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Interpretive Approaches. Phenomenology is a view that emphasises the subjective and introspective nature of our experience. Mainly developed through the work of Schutz it has led to such developments as symbolic interactionism and ethnomethodology.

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Interpretive Approaches

Phenomenology is a view that emphasises the subjective and introspective nature of our experience.

Mainly developed through the work of Schutz it has led to such developments as symbolic interactionism and ethnomethodology.

These approaches are generally referred to as interpretive and see the deviant as no different from other people .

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Interpretive Approaches

  • Labelling Theory

  • Interactionist approaches have been developed into Labelling Theory by Howard Becker in the 1960’s.

  • The basic ideas of Labelling Theory:-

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Interpretive Approaches

The basic ideas of Labelling Theory:-

  • Deviance (and crime) have to be witnessed by others

  • Certain perceptions of the act have to be made

  • It has to be seen by others as ‘deviant’ and hence labelled

  • The ‘deviant’ has to accept the act and the label

  • Others see the person committing the act as deviant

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Interpretive Approaches

Marijuana Users – Becker 1963

Using Marijuana involves one in the process of learning appropriate behaviour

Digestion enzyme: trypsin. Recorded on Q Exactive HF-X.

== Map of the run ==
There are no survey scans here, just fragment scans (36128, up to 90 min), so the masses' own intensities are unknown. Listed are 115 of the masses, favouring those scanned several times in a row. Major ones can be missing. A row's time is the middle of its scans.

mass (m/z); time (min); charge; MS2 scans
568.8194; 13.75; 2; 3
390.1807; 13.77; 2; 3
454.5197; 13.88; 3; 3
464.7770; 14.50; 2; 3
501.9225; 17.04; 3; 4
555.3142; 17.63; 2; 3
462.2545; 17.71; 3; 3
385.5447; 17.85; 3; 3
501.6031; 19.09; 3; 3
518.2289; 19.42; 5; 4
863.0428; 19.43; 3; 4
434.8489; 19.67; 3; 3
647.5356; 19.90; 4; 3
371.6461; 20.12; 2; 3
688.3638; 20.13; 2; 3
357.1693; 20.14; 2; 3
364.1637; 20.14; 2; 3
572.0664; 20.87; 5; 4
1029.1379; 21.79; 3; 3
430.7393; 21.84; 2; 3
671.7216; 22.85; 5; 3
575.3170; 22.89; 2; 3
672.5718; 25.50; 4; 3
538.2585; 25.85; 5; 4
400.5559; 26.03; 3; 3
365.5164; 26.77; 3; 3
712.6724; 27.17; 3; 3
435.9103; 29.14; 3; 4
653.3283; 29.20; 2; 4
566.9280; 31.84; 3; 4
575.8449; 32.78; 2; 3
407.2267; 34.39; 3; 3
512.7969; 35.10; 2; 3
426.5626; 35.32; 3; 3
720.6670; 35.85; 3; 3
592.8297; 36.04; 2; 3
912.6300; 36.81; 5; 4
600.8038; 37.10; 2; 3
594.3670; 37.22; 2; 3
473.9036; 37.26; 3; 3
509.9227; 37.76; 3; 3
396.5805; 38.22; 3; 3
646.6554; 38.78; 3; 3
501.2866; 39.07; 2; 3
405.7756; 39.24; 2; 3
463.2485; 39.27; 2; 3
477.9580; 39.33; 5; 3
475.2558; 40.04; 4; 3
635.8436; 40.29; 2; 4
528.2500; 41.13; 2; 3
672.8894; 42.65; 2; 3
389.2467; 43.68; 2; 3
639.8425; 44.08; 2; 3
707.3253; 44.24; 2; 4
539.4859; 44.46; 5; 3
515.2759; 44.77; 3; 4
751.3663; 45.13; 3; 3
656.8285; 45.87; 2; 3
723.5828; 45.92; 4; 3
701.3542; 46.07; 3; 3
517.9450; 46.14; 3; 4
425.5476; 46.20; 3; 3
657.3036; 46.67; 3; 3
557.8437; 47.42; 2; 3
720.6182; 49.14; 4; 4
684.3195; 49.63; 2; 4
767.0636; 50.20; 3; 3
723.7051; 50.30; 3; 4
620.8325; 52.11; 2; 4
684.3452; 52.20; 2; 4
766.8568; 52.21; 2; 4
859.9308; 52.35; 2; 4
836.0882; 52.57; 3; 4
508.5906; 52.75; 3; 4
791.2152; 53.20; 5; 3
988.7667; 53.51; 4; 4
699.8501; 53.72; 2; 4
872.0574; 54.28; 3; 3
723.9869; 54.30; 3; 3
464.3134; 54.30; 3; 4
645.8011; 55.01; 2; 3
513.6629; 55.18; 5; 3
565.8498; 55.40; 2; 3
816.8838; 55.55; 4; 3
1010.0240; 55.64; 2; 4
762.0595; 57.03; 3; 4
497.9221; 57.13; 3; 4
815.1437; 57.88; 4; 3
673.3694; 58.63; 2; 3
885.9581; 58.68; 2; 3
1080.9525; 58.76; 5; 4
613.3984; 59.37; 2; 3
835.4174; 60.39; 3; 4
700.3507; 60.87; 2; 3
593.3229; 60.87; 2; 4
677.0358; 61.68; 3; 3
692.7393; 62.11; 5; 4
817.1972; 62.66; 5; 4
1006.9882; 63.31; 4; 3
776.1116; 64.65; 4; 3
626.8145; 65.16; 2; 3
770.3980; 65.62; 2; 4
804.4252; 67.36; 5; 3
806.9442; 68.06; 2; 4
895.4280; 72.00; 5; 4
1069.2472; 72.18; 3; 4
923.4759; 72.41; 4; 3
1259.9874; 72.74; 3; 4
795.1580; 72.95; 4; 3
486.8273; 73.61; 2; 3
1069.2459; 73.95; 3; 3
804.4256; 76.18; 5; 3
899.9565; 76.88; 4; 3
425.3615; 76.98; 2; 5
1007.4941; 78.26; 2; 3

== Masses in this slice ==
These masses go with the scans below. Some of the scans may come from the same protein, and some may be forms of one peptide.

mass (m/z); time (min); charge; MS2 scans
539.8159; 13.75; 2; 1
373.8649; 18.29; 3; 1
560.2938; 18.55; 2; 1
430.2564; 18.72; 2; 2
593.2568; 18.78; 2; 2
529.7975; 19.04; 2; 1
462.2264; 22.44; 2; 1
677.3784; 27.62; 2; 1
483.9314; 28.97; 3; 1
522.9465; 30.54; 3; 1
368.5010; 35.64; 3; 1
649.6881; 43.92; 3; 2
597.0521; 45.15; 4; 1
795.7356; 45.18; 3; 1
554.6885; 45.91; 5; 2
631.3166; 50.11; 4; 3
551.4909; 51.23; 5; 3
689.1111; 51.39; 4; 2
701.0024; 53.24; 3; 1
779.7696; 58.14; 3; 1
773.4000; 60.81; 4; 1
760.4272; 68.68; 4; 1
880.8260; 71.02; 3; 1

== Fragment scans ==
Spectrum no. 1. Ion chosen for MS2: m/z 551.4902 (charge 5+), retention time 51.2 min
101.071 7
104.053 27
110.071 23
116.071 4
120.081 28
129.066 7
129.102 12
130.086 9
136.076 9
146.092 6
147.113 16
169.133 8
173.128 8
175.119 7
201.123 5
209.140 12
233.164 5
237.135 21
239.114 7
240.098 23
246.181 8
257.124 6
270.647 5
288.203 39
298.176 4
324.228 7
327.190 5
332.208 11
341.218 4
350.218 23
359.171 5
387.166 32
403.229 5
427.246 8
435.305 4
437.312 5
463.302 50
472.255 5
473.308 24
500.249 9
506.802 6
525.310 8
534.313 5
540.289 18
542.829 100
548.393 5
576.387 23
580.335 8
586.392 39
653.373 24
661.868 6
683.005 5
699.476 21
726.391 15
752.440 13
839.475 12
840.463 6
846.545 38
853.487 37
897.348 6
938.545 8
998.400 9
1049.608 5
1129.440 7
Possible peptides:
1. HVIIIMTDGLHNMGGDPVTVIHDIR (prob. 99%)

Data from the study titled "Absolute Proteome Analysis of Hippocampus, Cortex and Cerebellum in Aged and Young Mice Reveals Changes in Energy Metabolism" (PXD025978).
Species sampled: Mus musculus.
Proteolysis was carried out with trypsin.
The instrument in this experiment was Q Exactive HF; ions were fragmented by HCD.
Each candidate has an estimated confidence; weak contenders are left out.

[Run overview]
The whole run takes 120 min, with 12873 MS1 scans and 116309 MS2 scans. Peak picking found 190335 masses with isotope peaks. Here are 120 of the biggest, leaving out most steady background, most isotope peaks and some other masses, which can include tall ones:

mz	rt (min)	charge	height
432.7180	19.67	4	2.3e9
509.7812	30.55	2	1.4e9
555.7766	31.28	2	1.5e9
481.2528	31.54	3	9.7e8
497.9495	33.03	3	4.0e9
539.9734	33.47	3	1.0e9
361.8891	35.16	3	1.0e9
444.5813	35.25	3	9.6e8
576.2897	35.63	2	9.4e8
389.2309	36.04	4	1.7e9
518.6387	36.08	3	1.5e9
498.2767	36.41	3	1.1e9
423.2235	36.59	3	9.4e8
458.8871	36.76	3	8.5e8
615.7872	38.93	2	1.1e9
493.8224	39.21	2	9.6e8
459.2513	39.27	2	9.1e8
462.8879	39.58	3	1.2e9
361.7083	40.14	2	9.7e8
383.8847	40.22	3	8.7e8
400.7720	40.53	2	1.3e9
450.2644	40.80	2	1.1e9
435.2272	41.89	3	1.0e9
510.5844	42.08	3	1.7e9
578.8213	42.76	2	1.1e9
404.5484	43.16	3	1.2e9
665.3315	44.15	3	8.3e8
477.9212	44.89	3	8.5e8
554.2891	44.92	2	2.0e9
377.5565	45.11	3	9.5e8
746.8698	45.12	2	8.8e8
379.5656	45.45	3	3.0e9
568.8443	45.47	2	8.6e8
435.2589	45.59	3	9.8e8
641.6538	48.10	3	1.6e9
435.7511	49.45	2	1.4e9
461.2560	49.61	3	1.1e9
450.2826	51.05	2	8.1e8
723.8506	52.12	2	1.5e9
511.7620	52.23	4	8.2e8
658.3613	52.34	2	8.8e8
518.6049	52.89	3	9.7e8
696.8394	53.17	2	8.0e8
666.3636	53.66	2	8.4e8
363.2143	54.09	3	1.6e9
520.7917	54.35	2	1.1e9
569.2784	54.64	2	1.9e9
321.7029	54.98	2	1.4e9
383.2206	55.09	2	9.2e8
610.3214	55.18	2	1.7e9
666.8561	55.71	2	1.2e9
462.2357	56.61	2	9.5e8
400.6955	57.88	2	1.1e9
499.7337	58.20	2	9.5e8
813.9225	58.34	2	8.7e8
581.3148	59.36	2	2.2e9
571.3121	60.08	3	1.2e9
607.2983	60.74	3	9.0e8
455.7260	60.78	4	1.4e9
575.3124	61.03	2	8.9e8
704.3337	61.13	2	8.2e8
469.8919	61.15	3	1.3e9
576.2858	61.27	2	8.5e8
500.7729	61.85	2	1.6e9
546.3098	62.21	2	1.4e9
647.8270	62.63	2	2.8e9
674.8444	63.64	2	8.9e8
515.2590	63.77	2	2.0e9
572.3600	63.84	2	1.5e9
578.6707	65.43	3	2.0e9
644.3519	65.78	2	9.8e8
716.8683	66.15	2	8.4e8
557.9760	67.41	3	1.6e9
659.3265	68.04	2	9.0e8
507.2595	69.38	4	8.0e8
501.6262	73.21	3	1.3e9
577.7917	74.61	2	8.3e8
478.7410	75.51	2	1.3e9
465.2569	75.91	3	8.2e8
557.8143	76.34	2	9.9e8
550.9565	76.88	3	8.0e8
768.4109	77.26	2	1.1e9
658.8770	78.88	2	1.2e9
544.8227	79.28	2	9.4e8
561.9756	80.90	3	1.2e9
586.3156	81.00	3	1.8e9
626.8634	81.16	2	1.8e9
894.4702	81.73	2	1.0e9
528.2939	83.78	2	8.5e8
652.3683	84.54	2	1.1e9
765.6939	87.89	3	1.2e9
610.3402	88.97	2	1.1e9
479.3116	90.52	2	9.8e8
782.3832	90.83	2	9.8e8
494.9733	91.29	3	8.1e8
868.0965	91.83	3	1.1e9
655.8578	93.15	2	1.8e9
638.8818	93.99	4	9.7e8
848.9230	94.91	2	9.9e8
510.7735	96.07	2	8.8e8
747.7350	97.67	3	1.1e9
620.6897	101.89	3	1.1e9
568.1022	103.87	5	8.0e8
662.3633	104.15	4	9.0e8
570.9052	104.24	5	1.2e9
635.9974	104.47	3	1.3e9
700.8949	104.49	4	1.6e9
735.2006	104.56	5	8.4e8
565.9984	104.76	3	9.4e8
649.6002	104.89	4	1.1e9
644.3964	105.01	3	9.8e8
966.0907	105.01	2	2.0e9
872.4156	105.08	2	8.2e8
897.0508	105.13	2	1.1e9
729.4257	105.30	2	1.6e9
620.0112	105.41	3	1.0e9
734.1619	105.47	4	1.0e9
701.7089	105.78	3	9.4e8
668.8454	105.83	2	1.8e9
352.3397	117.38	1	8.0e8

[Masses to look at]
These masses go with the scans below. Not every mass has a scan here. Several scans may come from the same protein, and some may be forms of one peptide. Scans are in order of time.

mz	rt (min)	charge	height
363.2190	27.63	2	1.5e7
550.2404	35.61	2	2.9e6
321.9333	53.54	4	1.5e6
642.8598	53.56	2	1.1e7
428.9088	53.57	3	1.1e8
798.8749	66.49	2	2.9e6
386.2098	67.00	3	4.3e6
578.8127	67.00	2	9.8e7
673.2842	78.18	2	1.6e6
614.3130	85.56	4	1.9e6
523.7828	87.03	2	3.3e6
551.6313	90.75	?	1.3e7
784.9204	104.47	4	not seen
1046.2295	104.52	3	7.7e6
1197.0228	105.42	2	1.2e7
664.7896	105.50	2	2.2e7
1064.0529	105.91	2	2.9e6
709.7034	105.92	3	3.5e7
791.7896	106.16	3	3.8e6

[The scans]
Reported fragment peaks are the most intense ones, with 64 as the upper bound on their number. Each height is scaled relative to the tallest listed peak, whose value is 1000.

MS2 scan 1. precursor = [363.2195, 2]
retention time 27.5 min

How to hold it, draw on it etc.

Because it is illegal it has to be done in secret

Users are therefore marginalised from the ‘straight’ world

If caught and prosectuted - could lead to losing jobs etc

Lemert says before being caught -this is primary deviance

- only a few know

After being caught - secondary deviance - this could lead to a ‘master’ status… ‘Addict’ .. ‘Druggy’ etc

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Interpretive Approaches

Criticisms Of Labelling Theory

  • Doesn’t explain why some of us are deviants and others aren’t

    - why do some take drugs in the first place?

  • Ignores the power of some groups to label others

    - Young (1971) drug users in Notting Hill were seen as dirty, lazy, idle scroungers by the Police who represented the establishment

    Glamorises deviance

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Interpretive Approaches

Ken Plummer’s Defence Of Labelling Theory (1979)

Others fail to see that labelling is about examining social processes

- How labels are applied and their consequences etc

Power is not ignored - Becker says we need to look at who makes the rules and how labels are applied in different circumstances

Labelling theory never set out to be a universal explanation

Becker himself feels that it has become higher profiled than he meant it to be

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Interpretive Approaches


Ethnomethodologists follow the interpretive line of looking at how deviant and criminal acts come to be defined as such.

Cicourel 1976 looked at juvenile deviants passing through the police and court systems in California. He referred to a ‘negotiation of justice’ process at each stage.